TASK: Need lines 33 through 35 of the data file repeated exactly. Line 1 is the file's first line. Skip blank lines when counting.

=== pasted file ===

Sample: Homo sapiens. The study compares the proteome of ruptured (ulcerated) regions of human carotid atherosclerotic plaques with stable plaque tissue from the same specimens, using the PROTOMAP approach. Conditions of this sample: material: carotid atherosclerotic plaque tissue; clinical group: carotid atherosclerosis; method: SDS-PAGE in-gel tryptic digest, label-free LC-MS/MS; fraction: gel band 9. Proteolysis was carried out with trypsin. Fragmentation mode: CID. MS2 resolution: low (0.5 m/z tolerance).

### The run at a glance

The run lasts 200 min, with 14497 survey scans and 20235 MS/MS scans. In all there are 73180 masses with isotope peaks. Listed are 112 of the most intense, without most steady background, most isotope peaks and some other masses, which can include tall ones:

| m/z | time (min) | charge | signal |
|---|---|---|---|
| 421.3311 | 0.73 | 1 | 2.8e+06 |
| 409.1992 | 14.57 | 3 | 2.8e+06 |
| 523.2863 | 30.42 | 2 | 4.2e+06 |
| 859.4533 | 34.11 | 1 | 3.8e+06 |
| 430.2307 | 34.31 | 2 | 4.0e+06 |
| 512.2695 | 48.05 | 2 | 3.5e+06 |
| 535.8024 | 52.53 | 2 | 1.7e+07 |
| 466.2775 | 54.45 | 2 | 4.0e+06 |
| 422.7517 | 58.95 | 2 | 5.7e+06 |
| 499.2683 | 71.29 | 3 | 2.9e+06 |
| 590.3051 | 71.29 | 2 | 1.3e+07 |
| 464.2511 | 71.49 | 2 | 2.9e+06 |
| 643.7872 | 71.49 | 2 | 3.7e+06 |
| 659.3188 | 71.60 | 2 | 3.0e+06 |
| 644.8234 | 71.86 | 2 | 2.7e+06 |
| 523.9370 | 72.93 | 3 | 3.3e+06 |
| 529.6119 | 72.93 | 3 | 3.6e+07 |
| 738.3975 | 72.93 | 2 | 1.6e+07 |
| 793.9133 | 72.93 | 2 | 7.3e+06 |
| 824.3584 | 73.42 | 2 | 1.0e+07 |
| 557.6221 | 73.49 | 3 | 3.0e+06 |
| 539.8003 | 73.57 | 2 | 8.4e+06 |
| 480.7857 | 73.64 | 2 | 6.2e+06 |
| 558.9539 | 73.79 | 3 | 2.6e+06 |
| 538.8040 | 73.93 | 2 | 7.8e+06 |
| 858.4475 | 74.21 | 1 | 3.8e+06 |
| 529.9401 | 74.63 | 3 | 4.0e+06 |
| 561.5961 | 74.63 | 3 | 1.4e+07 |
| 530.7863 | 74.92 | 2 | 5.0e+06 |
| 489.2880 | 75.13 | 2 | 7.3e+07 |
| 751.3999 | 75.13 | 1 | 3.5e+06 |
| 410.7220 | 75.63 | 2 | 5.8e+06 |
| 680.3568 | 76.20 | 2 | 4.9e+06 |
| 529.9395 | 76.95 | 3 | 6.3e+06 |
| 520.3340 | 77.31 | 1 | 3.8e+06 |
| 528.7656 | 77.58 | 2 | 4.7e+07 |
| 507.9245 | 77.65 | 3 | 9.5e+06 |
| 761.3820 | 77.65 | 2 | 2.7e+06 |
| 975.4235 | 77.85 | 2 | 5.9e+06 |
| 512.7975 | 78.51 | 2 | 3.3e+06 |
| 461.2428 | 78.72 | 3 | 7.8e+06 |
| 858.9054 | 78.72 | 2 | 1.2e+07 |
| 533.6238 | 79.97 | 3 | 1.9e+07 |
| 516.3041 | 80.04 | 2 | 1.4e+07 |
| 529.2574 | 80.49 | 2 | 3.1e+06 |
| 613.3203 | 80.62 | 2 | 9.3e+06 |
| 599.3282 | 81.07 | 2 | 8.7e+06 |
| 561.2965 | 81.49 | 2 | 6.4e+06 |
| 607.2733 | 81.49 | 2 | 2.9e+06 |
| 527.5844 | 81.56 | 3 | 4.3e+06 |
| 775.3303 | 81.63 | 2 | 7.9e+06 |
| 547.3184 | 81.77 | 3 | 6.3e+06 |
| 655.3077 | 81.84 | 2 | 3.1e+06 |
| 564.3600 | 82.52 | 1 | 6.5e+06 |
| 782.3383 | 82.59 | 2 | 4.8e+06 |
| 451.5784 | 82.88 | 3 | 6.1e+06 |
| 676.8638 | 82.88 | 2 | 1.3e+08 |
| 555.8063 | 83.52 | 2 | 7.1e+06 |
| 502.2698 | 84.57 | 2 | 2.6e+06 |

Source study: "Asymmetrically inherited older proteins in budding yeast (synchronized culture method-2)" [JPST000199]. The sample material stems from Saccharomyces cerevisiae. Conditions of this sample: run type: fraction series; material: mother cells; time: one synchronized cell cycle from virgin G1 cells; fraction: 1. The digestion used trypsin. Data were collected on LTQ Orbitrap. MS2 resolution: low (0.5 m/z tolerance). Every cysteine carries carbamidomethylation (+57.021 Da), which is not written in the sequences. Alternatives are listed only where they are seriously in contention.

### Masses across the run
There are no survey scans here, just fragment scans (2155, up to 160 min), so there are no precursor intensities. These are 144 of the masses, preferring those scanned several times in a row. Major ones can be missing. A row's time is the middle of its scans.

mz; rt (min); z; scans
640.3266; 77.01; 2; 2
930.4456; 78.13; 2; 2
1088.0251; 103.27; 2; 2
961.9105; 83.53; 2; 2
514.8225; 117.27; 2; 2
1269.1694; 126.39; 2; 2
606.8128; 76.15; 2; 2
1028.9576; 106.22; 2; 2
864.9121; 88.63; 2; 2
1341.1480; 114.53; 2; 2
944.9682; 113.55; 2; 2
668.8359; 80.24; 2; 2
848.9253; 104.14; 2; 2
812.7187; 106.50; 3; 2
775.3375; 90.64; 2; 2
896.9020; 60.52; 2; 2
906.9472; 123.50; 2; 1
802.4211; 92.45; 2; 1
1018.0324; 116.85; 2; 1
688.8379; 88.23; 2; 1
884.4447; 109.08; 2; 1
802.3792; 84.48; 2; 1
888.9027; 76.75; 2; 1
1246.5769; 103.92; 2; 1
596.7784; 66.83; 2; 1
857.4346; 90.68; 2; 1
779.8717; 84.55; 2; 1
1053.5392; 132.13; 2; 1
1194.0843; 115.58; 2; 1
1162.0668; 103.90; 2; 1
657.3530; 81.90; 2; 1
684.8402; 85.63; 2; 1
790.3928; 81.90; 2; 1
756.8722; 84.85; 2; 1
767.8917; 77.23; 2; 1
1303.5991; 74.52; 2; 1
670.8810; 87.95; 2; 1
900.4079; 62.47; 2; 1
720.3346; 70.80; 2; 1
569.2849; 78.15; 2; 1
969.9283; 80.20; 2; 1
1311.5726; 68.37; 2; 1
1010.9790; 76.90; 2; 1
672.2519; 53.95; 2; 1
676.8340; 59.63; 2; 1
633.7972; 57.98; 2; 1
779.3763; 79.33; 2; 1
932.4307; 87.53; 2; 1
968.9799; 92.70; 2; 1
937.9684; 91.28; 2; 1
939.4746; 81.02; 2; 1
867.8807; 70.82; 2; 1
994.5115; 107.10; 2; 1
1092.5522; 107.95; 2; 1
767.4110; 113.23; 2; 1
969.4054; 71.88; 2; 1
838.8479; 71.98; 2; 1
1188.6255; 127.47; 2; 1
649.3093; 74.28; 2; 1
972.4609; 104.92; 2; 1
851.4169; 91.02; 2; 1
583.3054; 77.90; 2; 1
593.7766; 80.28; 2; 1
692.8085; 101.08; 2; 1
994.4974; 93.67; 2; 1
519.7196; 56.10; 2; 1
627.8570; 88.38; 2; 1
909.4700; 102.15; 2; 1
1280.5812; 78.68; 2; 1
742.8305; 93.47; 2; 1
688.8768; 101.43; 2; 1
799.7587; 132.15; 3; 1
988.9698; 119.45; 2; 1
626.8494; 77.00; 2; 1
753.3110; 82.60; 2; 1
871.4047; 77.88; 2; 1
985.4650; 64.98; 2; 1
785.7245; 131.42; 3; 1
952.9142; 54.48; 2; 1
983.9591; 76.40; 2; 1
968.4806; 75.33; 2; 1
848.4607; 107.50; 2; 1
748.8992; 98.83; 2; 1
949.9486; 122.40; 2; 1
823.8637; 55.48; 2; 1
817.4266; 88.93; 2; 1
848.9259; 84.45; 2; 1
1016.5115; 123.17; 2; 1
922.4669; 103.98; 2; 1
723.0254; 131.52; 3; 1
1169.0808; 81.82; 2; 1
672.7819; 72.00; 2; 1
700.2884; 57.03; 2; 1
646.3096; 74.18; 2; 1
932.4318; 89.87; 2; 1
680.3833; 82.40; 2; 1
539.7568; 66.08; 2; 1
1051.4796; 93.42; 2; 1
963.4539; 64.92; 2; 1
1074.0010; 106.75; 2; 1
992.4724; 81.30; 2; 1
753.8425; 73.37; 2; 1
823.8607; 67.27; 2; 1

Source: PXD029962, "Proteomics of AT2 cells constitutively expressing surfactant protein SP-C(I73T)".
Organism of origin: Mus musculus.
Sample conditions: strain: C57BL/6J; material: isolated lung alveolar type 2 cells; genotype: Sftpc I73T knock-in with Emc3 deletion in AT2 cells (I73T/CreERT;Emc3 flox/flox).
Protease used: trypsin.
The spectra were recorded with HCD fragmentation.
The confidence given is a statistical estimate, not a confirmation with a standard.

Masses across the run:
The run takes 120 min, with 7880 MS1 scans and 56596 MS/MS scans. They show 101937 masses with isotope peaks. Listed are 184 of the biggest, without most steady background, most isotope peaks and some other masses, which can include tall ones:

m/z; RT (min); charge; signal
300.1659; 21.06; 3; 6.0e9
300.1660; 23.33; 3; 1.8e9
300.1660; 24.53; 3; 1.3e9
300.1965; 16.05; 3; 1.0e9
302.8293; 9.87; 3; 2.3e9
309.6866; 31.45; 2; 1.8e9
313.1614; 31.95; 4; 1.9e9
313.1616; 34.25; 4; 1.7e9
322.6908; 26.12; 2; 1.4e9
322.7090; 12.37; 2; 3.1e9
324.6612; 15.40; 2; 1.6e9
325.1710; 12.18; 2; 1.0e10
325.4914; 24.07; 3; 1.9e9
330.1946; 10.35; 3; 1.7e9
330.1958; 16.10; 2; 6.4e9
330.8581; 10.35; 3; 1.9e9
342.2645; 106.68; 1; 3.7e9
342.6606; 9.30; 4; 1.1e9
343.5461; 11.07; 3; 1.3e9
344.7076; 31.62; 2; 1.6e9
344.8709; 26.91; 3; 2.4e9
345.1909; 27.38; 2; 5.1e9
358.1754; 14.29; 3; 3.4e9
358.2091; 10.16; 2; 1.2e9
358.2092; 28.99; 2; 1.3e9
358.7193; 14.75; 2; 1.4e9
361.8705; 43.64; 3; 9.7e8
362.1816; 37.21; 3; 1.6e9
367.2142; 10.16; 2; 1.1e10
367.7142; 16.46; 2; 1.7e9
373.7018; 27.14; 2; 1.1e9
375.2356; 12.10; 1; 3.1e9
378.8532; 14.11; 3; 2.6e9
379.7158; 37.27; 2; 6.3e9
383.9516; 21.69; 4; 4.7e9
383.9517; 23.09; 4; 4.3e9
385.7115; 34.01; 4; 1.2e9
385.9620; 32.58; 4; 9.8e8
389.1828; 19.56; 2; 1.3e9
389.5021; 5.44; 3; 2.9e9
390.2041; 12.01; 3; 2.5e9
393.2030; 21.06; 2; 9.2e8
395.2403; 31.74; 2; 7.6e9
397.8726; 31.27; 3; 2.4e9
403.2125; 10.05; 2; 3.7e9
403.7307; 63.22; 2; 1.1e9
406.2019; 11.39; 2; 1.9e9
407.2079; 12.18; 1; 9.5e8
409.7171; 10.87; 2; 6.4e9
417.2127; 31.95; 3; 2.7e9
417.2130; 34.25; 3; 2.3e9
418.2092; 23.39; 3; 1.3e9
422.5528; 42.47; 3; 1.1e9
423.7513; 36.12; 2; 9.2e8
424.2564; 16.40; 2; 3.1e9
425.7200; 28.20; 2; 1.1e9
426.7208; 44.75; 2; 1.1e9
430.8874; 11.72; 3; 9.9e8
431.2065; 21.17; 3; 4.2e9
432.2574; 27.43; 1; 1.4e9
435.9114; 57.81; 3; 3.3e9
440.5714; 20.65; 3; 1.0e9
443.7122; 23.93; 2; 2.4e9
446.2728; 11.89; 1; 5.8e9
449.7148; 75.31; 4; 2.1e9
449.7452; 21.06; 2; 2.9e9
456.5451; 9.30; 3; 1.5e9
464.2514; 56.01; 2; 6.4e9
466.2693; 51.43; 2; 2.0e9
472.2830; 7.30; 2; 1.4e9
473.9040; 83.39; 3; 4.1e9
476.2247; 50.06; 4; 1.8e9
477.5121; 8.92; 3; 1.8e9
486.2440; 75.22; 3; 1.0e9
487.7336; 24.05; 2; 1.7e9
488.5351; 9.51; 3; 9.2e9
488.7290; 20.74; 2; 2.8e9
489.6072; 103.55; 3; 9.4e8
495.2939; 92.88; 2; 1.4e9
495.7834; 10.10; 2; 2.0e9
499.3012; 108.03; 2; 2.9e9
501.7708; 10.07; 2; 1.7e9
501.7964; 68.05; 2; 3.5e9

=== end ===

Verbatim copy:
| 561.5961 | 74.63 | 3 | 1.4e+07 |
| 530.7863 | 74.92 | 2 | 5.0e+06 |
| 489.2880 | 75.13 | 2 | 7.3e+07 |